June 08, 2011
SIUC to host TV News Camp for fifth yearCARBONDALE, Ill. -- As the TV News Camp at Southern Illinois University Carbondale celebrates its fifth anniversary later this month, the objective remains the same: nurturing the interests of high school students who are considering a career in broadcast journalism.
The College of Mass Communication and Media Arts will host the camp June 19-25. The program gives students a basic look into television and radio news operations, including field reporting, news writing, shooting and editing video, and then presenting their stories during live-to-tape newscasts.
The camp will host 15 students from throughout the state, including Alton, Countryside, Johnston City, Joliet, Lincoln, Makanda, Metropolis, Palatine, and Colorado Springs, Colo.
Reporters, photographers and camera crews are welcome to cover the students and their camp experiences. For more information and to arrange times, contact Rachel Gartner at 618-453-5282, or by email at firstname.lastname@example.org.
The camp experience has encouraged several former participants to enroll in SIUC’s nationally recognized radio-television program. Chris Slaby, who will be a senior in radio-television from Edwardsville, attended the 2008 camp. The camp experience gave Slaby, an executive producer, news anchor, and reporter with WSIU-TV’s River Region Evening Edition, the desire to switch majors from print journalism. He began an internship at KSDK-TV in St. Louis in late May that will run until Slaby returns to school for fall classes in August.
As a high school senior he was part of the high school newspaper staff. Coming to the camp, however, he fell in love with video editing, prompting his decision.
The camp “offers really good insight into SIUC itself,” said Slaby, the son of Roger and Mary Slaby. “They give you a camera, have a story set up, and you go out and do the interview.”
While condensed, the hands-on opportunity is similar to what students will experience when they work at the television station, said Slaby, recalling that he was shooting his own stories for use on the air his second week there.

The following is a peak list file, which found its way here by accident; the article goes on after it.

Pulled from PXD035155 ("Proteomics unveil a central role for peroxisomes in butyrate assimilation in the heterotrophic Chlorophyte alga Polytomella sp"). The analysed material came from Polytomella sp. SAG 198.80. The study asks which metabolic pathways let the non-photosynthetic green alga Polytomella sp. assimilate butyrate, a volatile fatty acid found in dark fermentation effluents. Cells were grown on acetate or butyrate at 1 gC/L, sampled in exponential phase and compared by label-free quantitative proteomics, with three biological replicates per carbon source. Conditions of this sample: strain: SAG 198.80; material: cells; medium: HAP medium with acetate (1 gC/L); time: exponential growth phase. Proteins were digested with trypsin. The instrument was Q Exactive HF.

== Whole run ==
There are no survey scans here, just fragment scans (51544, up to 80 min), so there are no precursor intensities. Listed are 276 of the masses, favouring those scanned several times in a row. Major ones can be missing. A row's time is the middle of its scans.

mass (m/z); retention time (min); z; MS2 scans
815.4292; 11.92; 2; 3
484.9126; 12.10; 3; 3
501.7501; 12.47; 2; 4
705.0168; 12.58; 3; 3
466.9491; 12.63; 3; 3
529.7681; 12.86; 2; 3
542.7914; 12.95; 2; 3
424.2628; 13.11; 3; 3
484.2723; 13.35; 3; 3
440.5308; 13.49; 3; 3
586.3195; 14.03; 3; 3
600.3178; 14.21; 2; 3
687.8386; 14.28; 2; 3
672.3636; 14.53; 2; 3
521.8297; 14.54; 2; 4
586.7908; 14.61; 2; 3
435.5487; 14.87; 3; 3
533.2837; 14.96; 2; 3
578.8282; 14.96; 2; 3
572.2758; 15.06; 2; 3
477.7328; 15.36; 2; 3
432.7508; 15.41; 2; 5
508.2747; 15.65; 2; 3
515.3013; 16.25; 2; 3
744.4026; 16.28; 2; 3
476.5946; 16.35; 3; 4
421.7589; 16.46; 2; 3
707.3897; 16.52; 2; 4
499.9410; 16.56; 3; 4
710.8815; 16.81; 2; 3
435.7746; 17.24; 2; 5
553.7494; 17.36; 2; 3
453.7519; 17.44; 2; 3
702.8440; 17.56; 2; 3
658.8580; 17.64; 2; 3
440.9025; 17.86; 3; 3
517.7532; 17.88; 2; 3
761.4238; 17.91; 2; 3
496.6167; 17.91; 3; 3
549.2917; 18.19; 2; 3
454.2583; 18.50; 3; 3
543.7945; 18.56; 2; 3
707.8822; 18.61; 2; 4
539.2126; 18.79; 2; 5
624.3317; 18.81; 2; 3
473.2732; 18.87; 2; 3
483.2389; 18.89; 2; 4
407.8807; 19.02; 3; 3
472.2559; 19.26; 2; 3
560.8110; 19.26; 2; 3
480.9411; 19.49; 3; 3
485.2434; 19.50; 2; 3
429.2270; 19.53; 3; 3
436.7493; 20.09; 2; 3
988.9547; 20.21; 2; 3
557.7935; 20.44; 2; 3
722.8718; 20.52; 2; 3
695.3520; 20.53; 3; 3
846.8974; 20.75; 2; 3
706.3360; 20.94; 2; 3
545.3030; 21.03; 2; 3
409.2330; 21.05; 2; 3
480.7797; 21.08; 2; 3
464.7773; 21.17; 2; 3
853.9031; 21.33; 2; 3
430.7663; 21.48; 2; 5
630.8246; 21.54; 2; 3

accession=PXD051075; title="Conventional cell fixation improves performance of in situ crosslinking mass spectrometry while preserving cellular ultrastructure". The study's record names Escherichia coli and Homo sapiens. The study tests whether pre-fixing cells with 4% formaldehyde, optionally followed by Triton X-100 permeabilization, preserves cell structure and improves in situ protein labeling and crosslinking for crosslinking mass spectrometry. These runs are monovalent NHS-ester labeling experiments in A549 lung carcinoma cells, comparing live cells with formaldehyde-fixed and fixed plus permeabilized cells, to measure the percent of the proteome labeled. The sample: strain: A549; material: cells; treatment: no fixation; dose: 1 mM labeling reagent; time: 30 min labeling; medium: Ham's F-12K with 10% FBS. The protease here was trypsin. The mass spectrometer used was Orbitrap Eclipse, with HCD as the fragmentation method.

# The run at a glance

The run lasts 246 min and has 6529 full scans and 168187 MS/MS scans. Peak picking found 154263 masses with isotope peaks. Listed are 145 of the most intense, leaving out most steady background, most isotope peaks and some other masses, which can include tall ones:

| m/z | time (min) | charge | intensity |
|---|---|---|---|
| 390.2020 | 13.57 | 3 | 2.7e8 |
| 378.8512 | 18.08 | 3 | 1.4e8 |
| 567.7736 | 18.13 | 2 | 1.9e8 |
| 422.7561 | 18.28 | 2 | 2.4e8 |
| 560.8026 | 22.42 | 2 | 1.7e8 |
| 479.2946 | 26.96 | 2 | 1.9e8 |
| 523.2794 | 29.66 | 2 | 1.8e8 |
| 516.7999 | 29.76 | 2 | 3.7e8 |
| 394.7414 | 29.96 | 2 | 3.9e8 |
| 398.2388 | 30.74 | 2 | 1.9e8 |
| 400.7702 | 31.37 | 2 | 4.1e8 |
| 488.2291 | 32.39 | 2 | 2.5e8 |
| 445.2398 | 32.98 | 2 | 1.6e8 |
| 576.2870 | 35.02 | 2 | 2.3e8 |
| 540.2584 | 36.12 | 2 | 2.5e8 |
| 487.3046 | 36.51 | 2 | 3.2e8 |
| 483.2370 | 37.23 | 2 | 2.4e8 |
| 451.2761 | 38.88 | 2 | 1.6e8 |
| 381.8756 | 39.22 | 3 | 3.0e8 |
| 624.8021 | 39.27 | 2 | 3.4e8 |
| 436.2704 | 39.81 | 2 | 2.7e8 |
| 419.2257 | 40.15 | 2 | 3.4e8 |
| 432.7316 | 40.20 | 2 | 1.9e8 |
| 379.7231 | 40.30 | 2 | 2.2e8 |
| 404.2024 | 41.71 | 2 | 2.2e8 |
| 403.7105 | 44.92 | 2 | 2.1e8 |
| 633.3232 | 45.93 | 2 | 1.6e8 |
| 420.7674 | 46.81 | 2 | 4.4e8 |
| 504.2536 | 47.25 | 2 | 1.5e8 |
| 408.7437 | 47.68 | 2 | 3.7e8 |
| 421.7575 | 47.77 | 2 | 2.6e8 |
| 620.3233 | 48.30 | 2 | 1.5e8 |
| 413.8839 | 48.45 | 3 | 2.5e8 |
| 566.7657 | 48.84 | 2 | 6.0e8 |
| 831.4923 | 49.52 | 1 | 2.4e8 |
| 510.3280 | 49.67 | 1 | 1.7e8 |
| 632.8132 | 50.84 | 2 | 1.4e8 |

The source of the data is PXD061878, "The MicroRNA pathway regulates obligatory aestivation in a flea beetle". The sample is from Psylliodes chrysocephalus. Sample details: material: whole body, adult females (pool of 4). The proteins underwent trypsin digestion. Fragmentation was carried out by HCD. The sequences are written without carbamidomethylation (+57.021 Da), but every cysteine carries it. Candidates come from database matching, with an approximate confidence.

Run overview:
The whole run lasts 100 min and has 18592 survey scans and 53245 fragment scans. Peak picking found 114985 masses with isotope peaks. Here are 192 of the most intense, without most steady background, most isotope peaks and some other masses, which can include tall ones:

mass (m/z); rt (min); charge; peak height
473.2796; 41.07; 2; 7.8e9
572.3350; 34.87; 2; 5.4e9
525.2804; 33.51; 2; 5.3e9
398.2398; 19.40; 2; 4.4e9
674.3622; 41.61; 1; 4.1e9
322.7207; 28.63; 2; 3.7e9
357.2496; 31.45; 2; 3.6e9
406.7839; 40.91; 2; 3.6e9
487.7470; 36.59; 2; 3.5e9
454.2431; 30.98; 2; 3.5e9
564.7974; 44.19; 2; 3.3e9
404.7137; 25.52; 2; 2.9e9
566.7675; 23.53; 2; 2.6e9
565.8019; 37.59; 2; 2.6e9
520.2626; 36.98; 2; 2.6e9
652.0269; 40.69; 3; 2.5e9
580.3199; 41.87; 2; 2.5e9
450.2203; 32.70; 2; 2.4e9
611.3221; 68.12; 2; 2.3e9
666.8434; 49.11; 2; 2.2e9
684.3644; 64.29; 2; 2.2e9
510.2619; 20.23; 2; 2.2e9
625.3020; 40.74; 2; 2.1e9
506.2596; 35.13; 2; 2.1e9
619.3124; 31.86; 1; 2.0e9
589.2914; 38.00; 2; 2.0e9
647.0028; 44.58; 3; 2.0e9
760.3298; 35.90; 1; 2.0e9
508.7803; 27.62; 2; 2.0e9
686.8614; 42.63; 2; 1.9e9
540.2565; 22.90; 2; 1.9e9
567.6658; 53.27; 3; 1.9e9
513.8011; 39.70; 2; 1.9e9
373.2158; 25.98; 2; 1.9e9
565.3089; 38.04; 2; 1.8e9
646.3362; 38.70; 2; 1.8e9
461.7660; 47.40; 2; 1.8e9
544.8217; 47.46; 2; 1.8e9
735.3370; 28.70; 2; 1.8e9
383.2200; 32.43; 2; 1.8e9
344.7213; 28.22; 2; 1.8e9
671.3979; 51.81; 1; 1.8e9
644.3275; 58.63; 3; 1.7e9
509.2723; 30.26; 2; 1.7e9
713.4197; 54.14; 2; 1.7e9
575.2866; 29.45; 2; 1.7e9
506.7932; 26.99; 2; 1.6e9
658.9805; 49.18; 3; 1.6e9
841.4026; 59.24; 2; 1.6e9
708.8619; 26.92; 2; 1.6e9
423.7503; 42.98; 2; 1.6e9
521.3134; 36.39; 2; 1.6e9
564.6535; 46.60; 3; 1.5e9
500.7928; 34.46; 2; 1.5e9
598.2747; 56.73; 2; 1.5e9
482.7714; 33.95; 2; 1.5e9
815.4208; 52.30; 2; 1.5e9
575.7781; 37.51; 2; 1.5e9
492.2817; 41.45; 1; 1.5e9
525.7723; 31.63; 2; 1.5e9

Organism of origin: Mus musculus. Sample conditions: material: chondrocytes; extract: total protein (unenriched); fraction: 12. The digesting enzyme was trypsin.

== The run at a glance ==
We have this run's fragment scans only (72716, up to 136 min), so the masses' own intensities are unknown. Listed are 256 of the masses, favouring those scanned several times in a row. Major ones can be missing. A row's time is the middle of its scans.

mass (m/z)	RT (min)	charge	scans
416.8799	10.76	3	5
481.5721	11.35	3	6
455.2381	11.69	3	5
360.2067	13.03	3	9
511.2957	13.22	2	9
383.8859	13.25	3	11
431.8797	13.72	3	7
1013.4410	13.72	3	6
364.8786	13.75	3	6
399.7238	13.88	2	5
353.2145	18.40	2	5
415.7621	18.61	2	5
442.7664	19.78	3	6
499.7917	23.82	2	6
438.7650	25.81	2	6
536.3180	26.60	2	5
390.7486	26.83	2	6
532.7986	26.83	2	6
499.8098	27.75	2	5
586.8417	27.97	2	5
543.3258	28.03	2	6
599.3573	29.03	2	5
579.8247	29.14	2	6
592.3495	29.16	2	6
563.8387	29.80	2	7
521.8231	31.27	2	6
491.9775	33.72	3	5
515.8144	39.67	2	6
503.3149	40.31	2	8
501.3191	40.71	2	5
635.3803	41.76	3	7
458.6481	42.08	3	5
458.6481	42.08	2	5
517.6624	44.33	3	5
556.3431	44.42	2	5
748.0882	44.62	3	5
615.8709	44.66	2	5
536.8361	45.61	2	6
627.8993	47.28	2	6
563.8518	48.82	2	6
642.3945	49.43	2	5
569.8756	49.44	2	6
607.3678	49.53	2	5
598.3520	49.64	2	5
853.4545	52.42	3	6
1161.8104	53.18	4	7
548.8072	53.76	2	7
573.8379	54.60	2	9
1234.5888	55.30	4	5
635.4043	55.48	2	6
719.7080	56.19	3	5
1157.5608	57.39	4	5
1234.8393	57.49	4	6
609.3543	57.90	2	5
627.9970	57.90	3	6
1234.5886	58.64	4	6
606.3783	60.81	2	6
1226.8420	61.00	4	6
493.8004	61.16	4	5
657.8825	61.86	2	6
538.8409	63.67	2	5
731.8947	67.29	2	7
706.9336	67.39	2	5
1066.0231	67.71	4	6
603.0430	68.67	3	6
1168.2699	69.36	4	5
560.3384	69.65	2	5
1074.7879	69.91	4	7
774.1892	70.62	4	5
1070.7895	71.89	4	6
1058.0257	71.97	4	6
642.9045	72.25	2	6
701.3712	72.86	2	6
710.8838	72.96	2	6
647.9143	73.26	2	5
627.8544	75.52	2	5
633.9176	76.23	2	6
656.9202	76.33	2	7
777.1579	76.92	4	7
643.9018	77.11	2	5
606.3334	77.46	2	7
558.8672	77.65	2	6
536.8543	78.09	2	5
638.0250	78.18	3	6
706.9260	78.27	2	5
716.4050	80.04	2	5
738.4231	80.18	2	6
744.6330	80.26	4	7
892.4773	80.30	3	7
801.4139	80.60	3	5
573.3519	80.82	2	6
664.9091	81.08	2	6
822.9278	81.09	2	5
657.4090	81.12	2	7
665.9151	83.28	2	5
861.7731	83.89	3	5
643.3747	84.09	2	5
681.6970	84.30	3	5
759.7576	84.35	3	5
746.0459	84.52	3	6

Rachel Gartner, the River Region Evening Edition news director, and faculty members Joey Helleny and Eileen Waldron, are camp instructors. Mark Wetstein, television production coordinator with WSIU Public Broadcasting, along with current radio-television students, will provide campers with studio experience.
Students will spend the first two days primarily in the classroom learning the aspects of newsgathering, writing and production. They will also receive hands-on experience with the video camera and practicing editing video.
The students spend the third day shooting pre-arranged stories, which are primarily on campus. Split into five teams, each team of three students will work with one another on the same story. On the fourth day, students will create their own one-and-one-half to two-minute story package, and individually write and edit their own story.
On Friday, students will participate in news broadcasts. Students will later receive a DVD of their individual stories, the news broadcast, and photos taken during camp. While on campus students will stay in residence halls and participate in a variety of activities.
The camp is “an important way for kids to test the water and become familiar with the equipment, technology, and the industry,” Gartner said. “They will realize there is a wide variety of jobs they can be involved with in the news industry.”
And because the media “doesn’t revolve around TV news,” Gartner is working with a local radio station for students to tour and learn what is available in the medium.
Gartner participated in the news camp while working as a senior reporter and fill-in anchor at WSIL-TV Channel 3, the ABC affiliate in Southern Illinois, southeast Missouri, and northwest Kentucky. She became news director for the River Region Evening Edition in September.
“It was a lot of fun to see how the kids react to being behind the camera and doing the work,” she said. “With a year of River Region under my belt it’s exciting to be involved with a group of students who are even younger because you get all kinds of new ideas and you see the excitement. It renews your own passion for the industry, and you also think it will be terrific if we can get these kids in here” for college.
“Our TV News Camps have provided dozens of young, high school students the chance to learn how to write, edit, and produce a nightly news program,” said Gary P. Kolb, dean of the College of Mass Communication and Media Arts. “All the challenges and successes they have in this endeavor help them decide whether this is something they would like to pursue for a career. Several of the campers have ended up coming back to study with us. These camps are a terrific means for us to reach out to the community and give kids the inspiration they need to develop the drive that will make them successful in their chosen field.”
The non-profit Illinois Broadcasters Foundation sponsors the camp. For Dennis Lyle, the IBA president and CEO, the camp provides an opportunity to not only introduce young men and women to career possibilities in broadcast news, but also “to a University responsible for graduating many of the best broadcast journalists in the workplace today.”
“We live in a world of 24-7 news coverage and thanks to broadcasters embracing new media opportunities, the expectations for jobs in the broadcast field remain great,” Lyle said.
Students have an opportunity to see that a career in TV news goes beyond being a news anchor and reporter, Lyle said.
“It’s a hands-on opportunity that can jump-start any one of these students down the path of a phenomenal career,” he said.